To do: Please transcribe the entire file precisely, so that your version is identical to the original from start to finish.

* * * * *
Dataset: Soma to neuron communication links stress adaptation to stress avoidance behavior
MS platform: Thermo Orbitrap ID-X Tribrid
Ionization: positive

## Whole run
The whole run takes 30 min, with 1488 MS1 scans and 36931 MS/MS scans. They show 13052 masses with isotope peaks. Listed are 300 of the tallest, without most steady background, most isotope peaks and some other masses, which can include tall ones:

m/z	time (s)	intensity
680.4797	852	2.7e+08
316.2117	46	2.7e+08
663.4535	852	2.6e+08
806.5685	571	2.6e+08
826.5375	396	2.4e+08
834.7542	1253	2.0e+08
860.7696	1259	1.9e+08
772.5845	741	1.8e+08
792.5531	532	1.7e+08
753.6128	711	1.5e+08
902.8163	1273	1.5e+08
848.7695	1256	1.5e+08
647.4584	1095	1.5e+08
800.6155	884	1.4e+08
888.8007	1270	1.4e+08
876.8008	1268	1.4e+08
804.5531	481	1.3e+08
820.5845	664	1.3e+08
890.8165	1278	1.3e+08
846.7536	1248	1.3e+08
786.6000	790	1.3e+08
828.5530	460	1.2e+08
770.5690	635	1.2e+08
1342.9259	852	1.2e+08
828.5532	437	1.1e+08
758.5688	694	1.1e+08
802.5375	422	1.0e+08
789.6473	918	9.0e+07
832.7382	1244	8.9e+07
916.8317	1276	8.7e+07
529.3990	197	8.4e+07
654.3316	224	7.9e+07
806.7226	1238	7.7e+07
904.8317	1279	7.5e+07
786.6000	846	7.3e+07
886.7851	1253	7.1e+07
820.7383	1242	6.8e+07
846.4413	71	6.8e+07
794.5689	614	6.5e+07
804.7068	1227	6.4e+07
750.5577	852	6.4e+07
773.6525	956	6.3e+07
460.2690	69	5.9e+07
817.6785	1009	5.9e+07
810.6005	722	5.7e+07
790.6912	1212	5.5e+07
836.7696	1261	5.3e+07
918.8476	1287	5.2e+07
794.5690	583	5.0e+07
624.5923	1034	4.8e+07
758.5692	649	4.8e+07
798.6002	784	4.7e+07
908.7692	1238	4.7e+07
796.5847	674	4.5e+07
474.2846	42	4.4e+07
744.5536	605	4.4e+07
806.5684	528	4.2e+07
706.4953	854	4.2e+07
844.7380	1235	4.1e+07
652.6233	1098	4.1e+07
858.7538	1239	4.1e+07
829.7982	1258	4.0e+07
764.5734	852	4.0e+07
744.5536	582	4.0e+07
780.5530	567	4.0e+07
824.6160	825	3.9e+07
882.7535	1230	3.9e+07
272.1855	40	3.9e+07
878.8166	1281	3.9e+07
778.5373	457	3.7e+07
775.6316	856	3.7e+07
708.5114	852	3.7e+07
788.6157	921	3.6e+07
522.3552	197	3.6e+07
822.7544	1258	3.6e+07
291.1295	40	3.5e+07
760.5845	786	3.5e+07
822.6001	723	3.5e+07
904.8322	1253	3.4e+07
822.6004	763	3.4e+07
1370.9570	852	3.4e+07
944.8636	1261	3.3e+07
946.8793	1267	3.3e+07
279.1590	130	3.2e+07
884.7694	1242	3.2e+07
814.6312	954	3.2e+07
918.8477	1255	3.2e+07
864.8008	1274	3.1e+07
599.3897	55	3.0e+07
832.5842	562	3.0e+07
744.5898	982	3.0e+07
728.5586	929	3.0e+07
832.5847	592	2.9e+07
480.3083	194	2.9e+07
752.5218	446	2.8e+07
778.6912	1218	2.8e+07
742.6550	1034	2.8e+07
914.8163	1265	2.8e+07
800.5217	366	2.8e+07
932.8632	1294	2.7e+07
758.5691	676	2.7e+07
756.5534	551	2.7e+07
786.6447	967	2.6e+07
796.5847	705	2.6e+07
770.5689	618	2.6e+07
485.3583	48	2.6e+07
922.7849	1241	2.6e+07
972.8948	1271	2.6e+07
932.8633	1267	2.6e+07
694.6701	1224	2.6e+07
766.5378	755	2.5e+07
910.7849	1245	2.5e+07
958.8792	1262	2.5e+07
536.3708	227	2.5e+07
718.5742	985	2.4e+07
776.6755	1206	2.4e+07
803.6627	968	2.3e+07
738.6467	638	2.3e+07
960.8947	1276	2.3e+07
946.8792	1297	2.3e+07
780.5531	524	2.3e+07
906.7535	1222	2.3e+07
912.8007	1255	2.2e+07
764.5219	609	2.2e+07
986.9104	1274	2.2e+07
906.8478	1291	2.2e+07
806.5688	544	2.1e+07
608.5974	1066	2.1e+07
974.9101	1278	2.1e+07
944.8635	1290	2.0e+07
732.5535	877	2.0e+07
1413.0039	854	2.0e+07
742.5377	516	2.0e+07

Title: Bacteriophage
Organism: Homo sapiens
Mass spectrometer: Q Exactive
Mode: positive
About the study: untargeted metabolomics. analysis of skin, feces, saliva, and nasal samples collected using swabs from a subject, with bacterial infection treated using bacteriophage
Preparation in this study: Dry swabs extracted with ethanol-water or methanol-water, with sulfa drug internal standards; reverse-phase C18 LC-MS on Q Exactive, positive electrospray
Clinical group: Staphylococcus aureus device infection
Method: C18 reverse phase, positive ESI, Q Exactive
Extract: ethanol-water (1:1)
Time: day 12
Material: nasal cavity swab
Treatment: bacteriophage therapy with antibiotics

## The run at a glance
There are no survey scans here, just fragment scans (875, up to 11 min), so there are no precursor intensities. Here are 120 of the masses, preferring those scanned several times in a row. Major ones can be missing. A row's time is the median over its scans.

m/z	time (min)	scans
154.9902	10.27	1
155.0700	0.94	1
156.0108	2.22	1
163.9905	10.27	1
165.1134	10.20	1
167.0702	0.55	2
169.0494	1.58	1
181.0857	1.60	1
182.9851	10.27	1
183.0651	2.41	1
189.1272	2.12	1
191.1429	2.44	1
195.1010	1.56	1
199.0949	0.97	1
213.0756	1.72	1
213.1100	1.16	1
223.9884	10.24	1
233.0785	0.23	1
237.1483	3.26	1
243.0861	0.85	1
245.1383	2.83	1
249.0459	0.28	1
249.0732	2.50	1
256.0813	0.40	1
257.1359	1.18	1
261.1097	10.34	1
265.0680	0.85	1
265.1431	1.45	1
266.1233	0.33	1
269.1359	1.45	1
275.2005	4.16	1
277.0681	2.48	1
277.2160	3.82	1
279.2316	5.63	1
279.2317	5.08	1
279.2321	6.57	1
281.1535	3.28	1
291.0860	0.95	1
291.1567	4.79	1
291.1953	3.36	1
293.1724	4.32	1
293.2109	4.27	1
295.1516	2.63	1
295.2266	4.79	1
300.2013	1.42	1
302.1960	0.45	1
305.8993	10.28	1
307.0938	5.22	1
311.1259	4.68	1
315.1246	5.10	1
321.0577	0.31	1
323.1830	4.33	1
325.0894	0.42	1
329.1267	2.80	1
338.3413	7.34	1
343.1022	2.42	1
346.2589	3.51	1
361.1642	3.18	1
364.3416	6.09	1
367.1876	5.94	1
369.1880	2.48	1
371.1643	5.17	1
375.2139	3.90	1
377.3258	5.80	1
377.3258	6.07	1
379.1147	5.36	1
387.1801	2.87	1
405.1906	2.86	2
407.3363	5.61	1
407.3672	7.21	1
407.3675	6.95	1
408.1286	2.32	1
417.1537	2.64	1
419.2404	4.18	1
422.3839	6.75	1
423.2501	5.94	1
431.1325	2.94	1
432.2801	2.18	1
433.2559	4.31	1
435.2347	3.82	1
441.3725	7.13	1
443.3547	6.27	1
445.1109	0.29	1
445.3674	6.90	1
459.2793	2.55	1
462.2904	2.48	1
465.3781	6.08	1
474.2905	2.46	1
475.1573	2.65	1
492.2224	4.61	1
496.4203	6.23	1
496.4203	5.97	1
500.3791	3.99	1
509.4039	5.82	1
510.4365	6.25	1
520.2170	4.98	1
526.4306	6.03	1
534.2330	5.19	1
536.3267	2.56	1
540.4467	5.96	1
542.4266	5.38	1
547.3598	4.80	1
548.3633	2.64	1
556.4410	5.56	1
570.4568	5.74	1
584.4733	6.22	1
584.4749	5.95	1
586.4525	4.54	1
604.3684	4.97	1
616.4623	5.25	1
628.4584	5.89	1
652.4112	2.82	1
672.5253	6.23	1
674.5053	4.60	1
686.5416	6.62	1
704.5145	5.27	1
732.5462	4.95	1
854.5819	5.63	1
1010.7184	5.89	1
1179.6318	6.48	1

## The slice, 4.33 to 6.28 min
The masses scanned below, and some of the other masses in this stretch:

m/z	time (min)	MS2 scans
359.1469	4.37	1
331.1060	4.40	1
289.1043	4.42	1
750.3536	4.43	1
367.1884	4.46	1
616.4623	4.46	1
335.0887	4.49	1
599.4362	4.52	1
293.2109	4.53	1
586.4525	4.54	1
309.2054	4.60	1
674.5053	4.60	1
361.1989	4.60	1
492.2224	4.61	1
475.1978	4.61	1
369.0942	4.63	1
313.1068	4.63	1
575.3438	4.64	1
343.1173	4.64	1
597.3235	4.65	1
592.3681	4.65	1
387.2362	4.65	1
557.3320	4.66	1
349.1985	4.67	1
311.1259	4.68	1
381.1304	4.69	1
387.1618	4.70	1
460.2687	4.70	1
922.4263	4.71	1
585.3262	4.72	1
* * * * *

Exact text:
Dataset: Soma to neuron communication links stress adaptation to stress avoidance behavior
MS platform: Thermo Orbitrap ID-X Tribrid
Ionization: positive

## Whole run
The whole run takes 30 min, with 1488 MS1 scans and 36931 MS/MS scans. They show 13052 masses with isotope peaks. Listed are 300 of the tallest, without most steady background, most isotope peaks and some other masses, which can include tall ones:

m/z	time (s)	intensity
680.4797	852	2.7e+08
316.2117	46	2.7e+08
663.4535	852	2.6e+08
806.5685	571	2.6e+08
826.5375	396	2.4e+08
834.7542	1253	2.0e+08
860.7696	1259	1.9e+08
772.5845	741	1.8e+08
792.5531	532	1.7e+08
753.6128	711	1.5e+08
902.8163	1273	1.5e+08
848.7695	1256	1.5e+08
647.4584	1095	1.5e+08
800.6155	884	1.4e+08
888.8007	1270	1.4e+08
876.8008	1268	1.4e+08
804.5531	481	1.3e+08
820.5845	664	1.3e+08
890.8165	1278	1.3e+08
846.7536	1248	1.3e+08
786.6000	790	1.3e+08
828.5530	460	1.2e+08
770.5690	635	1.2e+08
1342.9259	852	1.2e+08
828.5532	437	1.1e+08
758.5688	694	1.1e+08
802.5375	422	1.0e+08
789.6473	918	9.0e+07
832.7382	1244	8.9e+07
916.8317	1276	8.7e+07
529.3990	197	8.4e+07
654.3316	224	7.9e+07
806.7226	1238	7.7e+07
904.8317	1279	7.5e+07
786.6000	846	7.3e+07
886.7851	1253	7.1e+07
820.7383	1242	6.8e+07
846.4413	71	6.8e+07
794.5689	614	6.5e+07
804.7068	1227	6.4e+07
750.5577	852	6.4e+07
773.6525	956	6.3e+07
460.2690	69	5.9e+07
817.6785	1009	5.9e+07
810.6005	722	5.7e+07
790.6912	1212	5.5e+07
836.7696	1261	5.3e+07
918.8476	1287	5.2e+07
794.5690	583	5.0e+07
624.5923	1034	4.8e+07
758.5692	649	4.8e+07
798.6002	784	4.7e+07
908.7692	1238	4.7e+07
796.5847	674	4.5e+07
474.2846	42	4.4e+07
744.5536	605	4.4e+07
806.5684	528	4.2e+07
706.4953	854	4.2e+07
844.7380	1235	4.1e+07
652.6233	1098	4.1e+07
858.7538	1239	4.1e+07
829.7982	1258	4.0e+07
764.5734	852	4.0e+07
744.5536	582	4.0e+07
780.5530	567	4.0e+07
824.6160	825	3.9e+07
882.7535	1230	3.9e+07
272.1855	40	3.9e+07
878.8166	1281	3.9e+07
778.5373	457	3.7e+07
775.6316	856	3.7e+07
708.5114	852	3.7e+07
788.6157	921	3.6e+07
522.3552	197	3.6e+07
822.7544	1258	3.6e+07
291.1295	40	3.5e+07
760.5845	786	3.5e+07
822.6001	723	3.5e+07
904.8322	1253	3.4e+07
822.6004	763	3.4e+07
1370.9570	852	3.4e+07
944.8636	1261	3.3e+07
946.8793	1267	3.3e+07
279.1590	130	3.2e+07
884.7694	1242	3.2e+07
814.6312	954	3.2e+07
918.8477	1255	3.2e+07
864.8008	1274	3.1e+07
599.3897	55	3.0e+07
832.5842	562	3.0e+07
744.5898	982	3.0e+07
728.5586	929	3.0e+07
832.5847	592	2.9e+07
480.3083	194	2.9e+07
752.5218	446	2.8e+07
778.6912	1218	2.8e+07
742.6550	1034	2.8e+07
914.8163	1265	2.8e+07
800.5217	366	2.8e+07
932.8632	1294	2.7e+07
758.5691	676	2.7e+07
756.5534	551	2.7e+07
786.6447	967	2.6e+07
796.5847	705	2.6e+07
770.5689	618	2.6e+07
485.3583	48	2.6e+07
922.7849	1241	2.6e+07
972.8948	1271	2.6e+07
932.8633	1267	2.6e+07
694.6701	1224	2.6e+07
766.5378	755	2.5e+07
910.7849	1245	2.5e+07
958.8792	1262	2.5e+07
536.3708	227	2.5e+07
718.5742	985	2.4e+07
776.6755	1206	2.4e+07
803.6627	968	2.3e+07
738.6467	638	2.3e+07
960.8947	1276	2.3e+07
946.8792	1297	2.3e+07
780.5531	524	2.3e+07
906.7535	1222	2.3e+07
912.8007	1255	2.2e+07
764.5219	609	2.2e+07
986.9104	1274	2.2e+07
906.8478	1291	2.2e+07
806.5688	544	2.1e+07
608.5974	1066	2.1e+07
974.9101	1278	2.1e+07
944.8635	1290	2.0e+07
732.5535	877	2.0e+07
1413.0039	854	2.0e+07
742.5377	516	2.0e+07

Title: Bacteriophage
Organism: Homo sapiens
Mass spectrometer: Q Exactive
Mode: positive
About the study: untargeted metabolomics. analysis of skin, feces, saliva, and nasal samples collected using swabs from a subject, with bacterial infection treated using bacteriophage
Preparation in this study: Dry swabs extracted with ethanol-water or methanol-water, with sulfa drug internal standards; reverse-phase C18 LC-MS on Q Exactive, positive electrospray
Clinical group: Staphylococcus aureus device infection
Method: C18 reverse phase, positive ESI, Q Exactive
Extract: ethanol-water (1:1)
Time: day 12
Material: nasal cavity swab
Treatment: bacteriophage therapy with antibiotics

## The run at a glance
There are no survey scans here, just fragment scans (875, up to 11 min), so there are no precursor intensities. Here are 120 of the masses, preferring those scanned several times in a row. Major ones can be missing. A row's time is the median over its scans.

m/z	time (min)	scans
154.9902	10.27	1
155.0700	0.94	1
156.0108	2.22	1
163.9905	10.27	1
165.1134	10.20	1
167.0702	0.55	2
169.0494	1.58	1
181.0857	1.60	1
182.9851	10.27	1
183.0651	2.41	1
189.1272	2.12	1
191.1429	2.44	1
195.1010	1.56	1
199.0949	0.97	1
213.0756	1.72	1
213.1100	1.16	1
223.9884	10.24	1
233.0785	0.23	1
237.1483	3.26	1
243.0861	0.85	1
245.1383	2.83	1
249.0459	0.28	1
249.0732	2.50	1
256.0813	0.40	1
257.1359	1.18	1
261.1097	10.34	1
265.0680	0.85	1
265.1431	1.45	1
266.1233	0.33	1
269.1359	1.45	1
275.2005	4.16	1
277.0681	2.48	1
277.2160	3.82	1
279.2316	5.63	1
279.2317	5.08	1
279.2321	6.57	1
281.1535	3.28	1
291.0860	0.95	1
291.1567	4.79	1
291.1953	3.36	1
293.1724	4.32	1
293.2109	4.27	1
295.1516	2.63	1
295.2266	4.79	1
300.2013	1.42	1
302.1960	0.45	1
305.8993	10.28	1
307.0938	5.22	1
311.1259	4.68	1
315.1246	5.10	1
321.0577	0.31	1
323.1830	4.33	1
325.0894	0.42	1
329.1267	2.80	1
338.3413	7.34	1
343.1022	2.42	1
346.2589	3.51	1
361.1642	3.18	1
364.3416	6.09	1
367.1876	5.94	1
369.1880	2.48	1
371.1643	5.17	1
375.2139	3.90	1
377.3258	5.80	1
377.3258	6.07	1
379.1147	5.36	1
387.1801	2.87	1
405.1906	2.86	2
407.3363	5.61	1
407.3672	7.21	1
407.3675	6.95	1
408.1286	2.32	1
417.1537	2.64	1
419.2404	4.18	1
422.3839	6.75	1
423.2501	5.94	1
431.1325	2.94	1
432.2801	2.18	1
433.2559	4.31	1
435.2347	3.82	1
441.3725	7.13	1
443.3547	6.27	1
445.1109	0.29	1
445.3674	6.90	1
459.2793	2.55	1
462.2904	2.48	1
465.3781	6.08	1
474.2905	2.46	1
475.1573	2.65	1
492.2224	4.61	1
496.4203	6.23	1
496.4203	5.97	1
500.3791	3.99	1
509.4039	5.82	1
510.4365	6.25	1
520.2170	4.98	1
526.4306	6.03	1
534.2330	5.19	1
536.3267	2.56	1
540.4467	5.96	1
542.4266	5.38	1
547.3598	4.80	1
548.3633	2.64	1
556.4410	5.56	1
570.4568	5.74	1
584.4733	6.22	1
584.4749	5.95	1
586.4525	4.54	1
604.3684	4.97	1
616.4623	5.25	1
628.4584	5.89	1
652.4112	2.82	1
672.5253	6.23	1
674.5053	4.60	1
686.5416	6.62	1
704.5145	5.27	1
732.5462	4.95	1
854.5819	5.63	1
1010.7184	5.89	1
1179.6318	6.48	1

## The slice, 4.33 to 6.28 min
The masses scanned below, and some of the other masses in this stretch:

m/z	time (min)	MS2 scans
359.1469	4.37	1
331.1060	4.40	1
289.1043	4.42	1
750.3536	4.43	1
367.1884	4.46	1
616.4623	4.46	1
335.0887	4.49	1
599.4362	4.52	1
293.2109	4.53	1
586.4525	4.54	1
309.2054	4.60	1
674.5053	4.60	1
361.1989	4.60	1
492.2224	4.61	1
475.1978	4.61	1
369.0942	4.63	1
313.1068	4.63	1
575.3438	4.64	1
343.1173	4.64	1
597.3235	4.65	1
592.3681	4.65	1
387.2362	4.65	1
557.3320	4.66	1
349.1985	4.67	1
311.1259	4.68	1
381.1304	4.69	1
387.1618	4.70	1
460.2687	4.70	1
922.4263	4.71	1
585.3262	4.72	1